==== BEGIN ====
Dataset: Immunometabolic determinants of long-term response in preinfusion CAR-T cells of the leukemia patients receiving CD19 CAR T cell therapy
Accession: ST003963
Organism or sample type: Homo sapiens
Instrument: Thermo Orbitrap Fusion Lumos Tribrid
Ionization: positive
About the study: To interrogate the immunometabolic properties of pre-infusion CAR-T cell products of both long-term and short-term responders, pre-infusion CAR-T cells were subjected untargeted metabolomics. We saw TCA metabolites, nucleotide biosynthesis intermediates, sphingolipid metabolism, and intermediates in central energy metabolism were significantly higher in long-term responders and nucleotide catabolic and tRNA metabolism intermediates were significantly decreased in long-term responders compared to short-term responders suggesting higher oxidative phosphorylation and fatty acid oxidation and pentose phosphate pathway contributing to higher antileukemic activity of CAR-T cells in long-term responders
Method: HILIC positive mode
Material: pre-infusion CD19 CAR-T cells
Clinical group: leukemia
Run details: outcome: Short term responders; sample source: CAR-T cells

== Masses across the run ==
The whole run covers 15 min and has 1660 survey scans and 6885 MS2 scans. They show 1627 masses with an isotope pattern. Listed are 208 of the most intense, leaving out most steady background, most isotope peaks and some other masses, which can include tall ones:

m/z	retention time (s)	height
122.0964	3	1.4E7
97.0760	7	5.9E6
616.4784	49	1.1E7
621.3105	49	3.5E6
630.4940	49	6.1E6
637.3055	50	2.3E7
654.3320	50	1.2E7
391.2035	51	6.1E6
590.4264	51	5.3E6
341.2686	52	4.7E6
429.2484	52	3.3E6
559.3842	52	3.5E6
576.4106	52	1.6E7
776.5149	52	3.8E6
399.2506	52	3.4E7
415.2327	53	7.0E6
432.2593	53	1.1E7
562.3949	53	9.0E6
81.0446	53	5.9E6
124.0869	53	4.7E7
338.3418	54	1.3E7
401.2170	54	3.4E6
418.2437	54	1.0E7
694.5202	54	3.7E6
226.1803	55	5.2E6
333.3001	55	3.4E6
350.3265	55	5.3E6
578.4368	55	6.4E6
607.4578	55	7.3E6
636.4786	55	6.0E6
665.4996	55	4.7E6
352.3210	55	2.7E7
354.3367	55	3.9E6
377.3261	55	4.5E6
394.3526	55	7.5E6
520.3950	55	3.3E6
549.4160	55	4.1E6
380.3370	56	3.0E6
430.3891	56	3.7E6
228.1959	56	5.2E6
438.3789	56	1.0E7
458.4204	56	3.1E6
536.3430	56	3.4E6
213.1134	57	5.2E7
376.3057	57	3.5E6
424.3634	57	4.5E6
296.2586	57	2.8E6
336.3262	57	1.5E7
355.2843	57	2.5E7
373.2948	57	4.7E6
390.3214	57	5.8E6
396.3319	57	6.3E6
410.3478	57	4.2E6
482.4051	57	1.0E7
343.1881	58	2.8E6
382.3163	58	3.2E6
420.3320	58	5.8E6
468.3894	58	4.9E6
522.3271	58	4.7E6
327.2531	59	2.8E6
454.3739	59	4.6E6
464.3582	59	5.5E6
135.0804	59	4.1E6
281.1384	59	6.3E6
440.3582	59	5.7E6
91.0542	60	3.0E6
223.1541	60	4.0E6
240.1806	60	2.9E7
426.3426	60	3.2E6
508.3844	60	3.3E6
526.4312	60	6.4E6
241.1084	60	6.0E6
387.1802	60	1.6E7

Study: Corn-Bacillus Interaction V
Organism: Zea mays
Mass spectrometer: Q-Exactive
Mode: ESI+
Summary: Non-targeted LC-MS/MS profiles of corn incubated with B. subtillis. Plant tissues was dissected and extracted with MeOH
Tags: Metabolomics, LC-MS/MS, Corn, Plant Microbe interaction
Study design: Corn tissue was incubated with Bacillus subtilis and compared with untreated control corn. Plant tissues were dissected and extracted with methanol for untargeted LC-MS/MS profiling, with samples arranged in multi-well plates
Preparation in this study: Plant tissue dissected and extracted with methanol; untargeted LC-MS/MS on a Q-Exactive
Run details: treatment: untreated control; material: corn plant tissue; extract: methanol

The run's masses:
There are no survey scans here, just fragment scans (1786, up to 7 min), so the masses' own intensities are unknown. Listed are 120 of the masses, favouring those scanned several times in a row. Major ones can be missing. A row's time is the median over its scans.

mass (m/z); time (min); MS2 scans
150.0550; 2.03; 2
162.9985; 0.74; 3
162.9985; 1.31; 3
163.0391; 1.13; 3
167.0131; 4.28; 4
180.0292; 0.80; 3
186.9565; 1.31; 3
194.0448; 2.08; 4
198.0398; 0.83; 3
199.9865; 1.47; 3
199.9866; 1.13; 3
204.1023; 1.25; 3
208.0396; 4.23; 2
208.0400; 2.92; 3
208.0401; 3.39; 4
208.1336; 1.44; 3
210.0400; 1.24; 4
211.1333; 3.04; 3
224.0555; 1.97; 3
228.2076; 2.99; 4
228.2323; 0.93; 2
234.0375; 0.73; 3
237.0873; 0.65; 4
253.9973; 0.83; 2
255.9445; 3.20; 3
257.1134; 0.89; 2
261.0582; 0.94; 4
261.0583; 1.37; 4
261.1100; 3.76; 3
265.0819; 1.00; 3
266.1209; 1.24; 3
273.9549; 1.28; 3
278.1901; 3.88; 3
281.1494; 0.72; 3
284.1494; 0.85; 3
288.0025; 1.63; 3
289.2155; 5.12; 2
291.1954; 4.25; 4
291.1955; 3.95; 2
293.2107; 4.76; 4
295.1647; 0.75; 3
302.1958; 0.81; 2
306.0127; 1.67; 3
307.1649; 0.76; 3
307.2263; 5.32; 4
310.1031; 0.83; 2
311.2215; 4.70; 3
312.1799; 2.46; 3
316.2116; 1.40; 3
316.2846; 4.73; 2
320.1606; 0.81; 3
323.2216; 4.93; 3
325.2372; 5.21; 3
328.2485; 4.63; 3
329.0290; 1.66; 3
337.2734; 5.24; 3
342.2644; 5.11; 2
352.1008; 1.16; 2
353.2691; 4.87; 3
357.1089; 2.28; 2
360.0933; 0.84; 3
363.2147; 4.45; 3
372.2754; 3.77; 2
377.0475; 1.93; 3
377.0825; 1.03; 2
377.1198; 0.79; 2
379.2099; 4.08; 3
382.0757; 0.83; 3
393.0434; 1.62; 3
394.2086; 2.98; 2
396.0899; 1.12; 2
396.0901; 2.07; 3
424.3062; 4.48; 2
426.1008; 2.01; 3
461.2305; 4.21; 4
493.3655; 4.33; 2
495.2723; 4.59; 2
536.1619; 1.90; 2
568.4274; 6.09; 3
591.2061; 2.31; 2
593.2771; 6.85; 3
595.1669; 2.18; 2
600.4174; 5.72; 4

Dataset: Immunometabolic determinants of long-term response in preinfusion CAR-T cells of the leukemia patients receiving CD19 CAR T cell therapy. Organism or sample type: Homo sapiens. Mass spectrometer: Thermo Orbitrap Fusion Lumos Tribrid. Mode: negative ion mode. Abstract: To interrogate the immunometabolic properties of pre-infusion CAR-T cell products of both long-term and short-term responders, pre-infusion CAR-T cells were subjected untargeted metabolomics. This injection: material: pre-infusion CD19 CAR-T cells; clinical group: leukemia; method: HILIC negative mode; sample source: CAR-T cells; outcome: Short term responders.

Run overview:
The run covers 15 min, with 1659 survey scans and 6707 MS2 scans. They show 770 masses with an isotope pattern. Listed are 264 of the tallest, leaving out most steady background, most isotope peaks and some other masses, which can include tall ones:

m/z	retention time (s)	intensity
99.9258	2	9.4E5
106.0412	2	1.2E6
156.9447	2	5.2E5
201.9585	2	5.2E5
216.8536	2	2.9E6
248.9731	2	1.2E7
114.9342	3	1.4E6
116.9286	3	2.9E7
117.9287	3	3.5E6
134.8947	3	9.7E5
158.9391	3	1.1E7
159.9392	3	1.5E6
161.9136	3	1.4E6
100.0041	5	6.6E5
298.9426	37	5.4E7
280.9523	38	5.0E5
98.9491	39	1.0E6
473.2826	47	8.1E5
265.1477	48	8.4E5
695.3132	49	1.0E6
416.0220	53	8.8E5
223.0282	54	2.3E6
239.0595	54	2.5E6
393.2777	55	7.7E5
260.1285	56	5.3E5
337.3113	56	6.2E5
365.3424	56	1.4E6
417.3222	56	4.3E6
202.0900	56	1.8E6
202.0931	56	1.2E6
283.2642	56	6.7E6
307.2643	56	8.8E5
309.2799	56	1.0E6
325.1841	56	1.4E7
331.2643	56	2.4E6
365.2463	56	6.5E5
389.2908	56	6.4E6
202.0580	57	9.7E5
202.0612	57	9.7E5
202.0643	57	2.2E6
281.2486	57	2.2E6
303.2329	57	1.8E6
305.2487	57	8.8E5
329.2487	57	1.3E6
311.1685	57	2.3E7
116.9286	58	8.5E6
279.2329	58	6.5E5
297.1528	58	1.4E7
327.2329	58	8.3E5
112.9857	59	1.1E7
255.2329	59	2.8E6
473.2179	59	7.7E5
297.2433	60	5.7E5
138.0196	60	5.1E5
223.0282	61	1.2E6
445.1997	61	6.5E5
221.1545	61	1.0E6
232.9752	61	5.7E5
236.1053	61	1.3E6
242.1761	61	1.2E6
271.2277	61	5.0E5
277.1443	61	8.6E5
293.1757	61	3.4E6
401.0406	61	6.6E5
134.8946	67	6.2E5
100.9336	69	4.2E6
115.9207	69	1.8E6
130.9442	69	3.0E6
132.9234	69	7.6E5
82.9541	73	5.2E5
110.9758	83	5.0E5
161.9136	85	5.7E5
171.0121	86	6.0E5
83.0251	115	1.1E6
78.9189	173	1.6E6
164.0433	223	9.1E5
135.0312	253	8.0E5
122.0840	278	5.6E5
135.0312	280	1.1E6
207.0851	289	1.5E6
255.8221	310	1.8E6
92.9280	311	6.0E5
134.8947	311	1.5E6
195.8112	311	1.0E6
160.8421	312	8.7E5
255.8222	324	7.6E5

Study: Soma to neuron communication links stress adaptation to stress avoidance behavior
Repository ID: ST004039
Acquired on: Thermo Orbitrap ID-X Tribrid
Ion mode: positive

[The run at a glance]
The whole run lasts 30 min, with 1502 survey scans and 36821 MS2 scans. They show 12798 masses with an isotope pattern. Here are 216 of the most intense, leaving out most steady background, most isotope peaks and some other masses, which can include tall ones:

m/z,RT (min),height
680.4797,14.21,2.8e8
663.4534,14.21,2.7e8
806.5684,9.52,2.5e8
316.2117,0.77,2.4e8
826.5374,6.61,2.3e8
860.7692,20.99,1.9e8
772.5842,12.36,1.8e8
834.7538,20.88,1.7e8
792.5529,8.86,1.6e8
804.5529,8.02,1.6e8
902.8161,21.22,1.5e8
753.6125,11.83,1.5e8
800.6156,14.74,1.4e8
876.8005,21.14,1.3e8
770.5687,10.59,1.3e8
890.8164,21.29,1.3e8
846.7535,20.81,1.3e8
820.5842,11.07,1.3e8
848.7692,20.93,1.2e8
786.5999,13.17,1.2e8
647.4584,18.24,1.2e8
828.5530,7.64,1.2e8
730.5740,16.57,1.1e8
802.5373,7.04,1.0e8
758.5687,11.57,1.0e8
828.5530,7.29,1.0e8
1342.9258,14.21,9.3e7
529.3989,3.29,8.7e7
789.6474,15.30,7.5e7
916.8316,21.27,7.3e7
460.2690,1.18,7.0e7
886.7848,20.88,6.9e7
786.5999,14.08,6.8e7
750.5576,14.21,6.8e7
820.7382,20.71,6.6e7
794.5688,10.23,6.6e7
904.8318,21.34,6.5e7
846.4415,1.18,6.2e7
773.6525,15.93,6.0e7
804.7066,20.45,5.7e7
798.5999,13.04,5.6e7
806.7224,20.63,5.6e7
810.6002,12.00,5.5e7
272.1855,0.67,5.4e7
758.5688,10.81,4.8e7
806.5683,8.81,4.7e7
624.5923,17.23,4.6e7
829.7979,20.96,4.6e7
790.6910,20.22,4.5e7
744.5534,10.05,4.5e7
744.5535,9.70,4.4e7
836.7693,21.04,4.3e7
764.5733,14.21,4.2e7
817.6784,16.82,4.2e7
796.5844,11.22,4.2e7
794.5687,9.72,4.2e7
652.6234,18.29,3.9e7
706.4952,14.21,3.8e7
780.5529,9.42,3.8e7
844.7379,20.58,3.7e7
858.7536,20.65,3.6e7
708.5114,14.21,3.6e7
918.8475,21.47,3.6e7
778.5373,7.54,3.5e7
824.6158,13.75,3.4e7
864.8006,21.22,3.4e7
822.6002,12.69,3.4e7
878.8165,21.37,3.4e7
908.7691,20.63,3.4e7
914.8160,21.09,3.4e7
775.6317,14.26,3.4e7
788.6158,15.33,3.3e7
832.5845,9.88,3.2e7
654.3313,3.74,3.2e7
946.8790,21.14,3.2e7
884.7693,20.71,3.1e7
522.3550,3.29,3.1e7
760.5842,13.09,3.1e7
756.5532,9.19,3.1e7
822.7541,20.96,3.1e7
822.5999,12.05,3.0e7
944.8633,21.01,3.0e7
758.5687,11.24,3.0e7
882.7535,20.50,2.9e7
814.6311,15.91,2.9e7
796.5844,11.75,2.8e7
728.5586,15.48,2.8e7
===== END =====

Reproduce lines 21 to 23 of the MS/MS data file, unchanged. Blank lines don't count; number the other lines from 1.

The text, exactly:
391.2035	51	6.1E6
590.4264	51	5.3E6
341.2686	52	4.7E6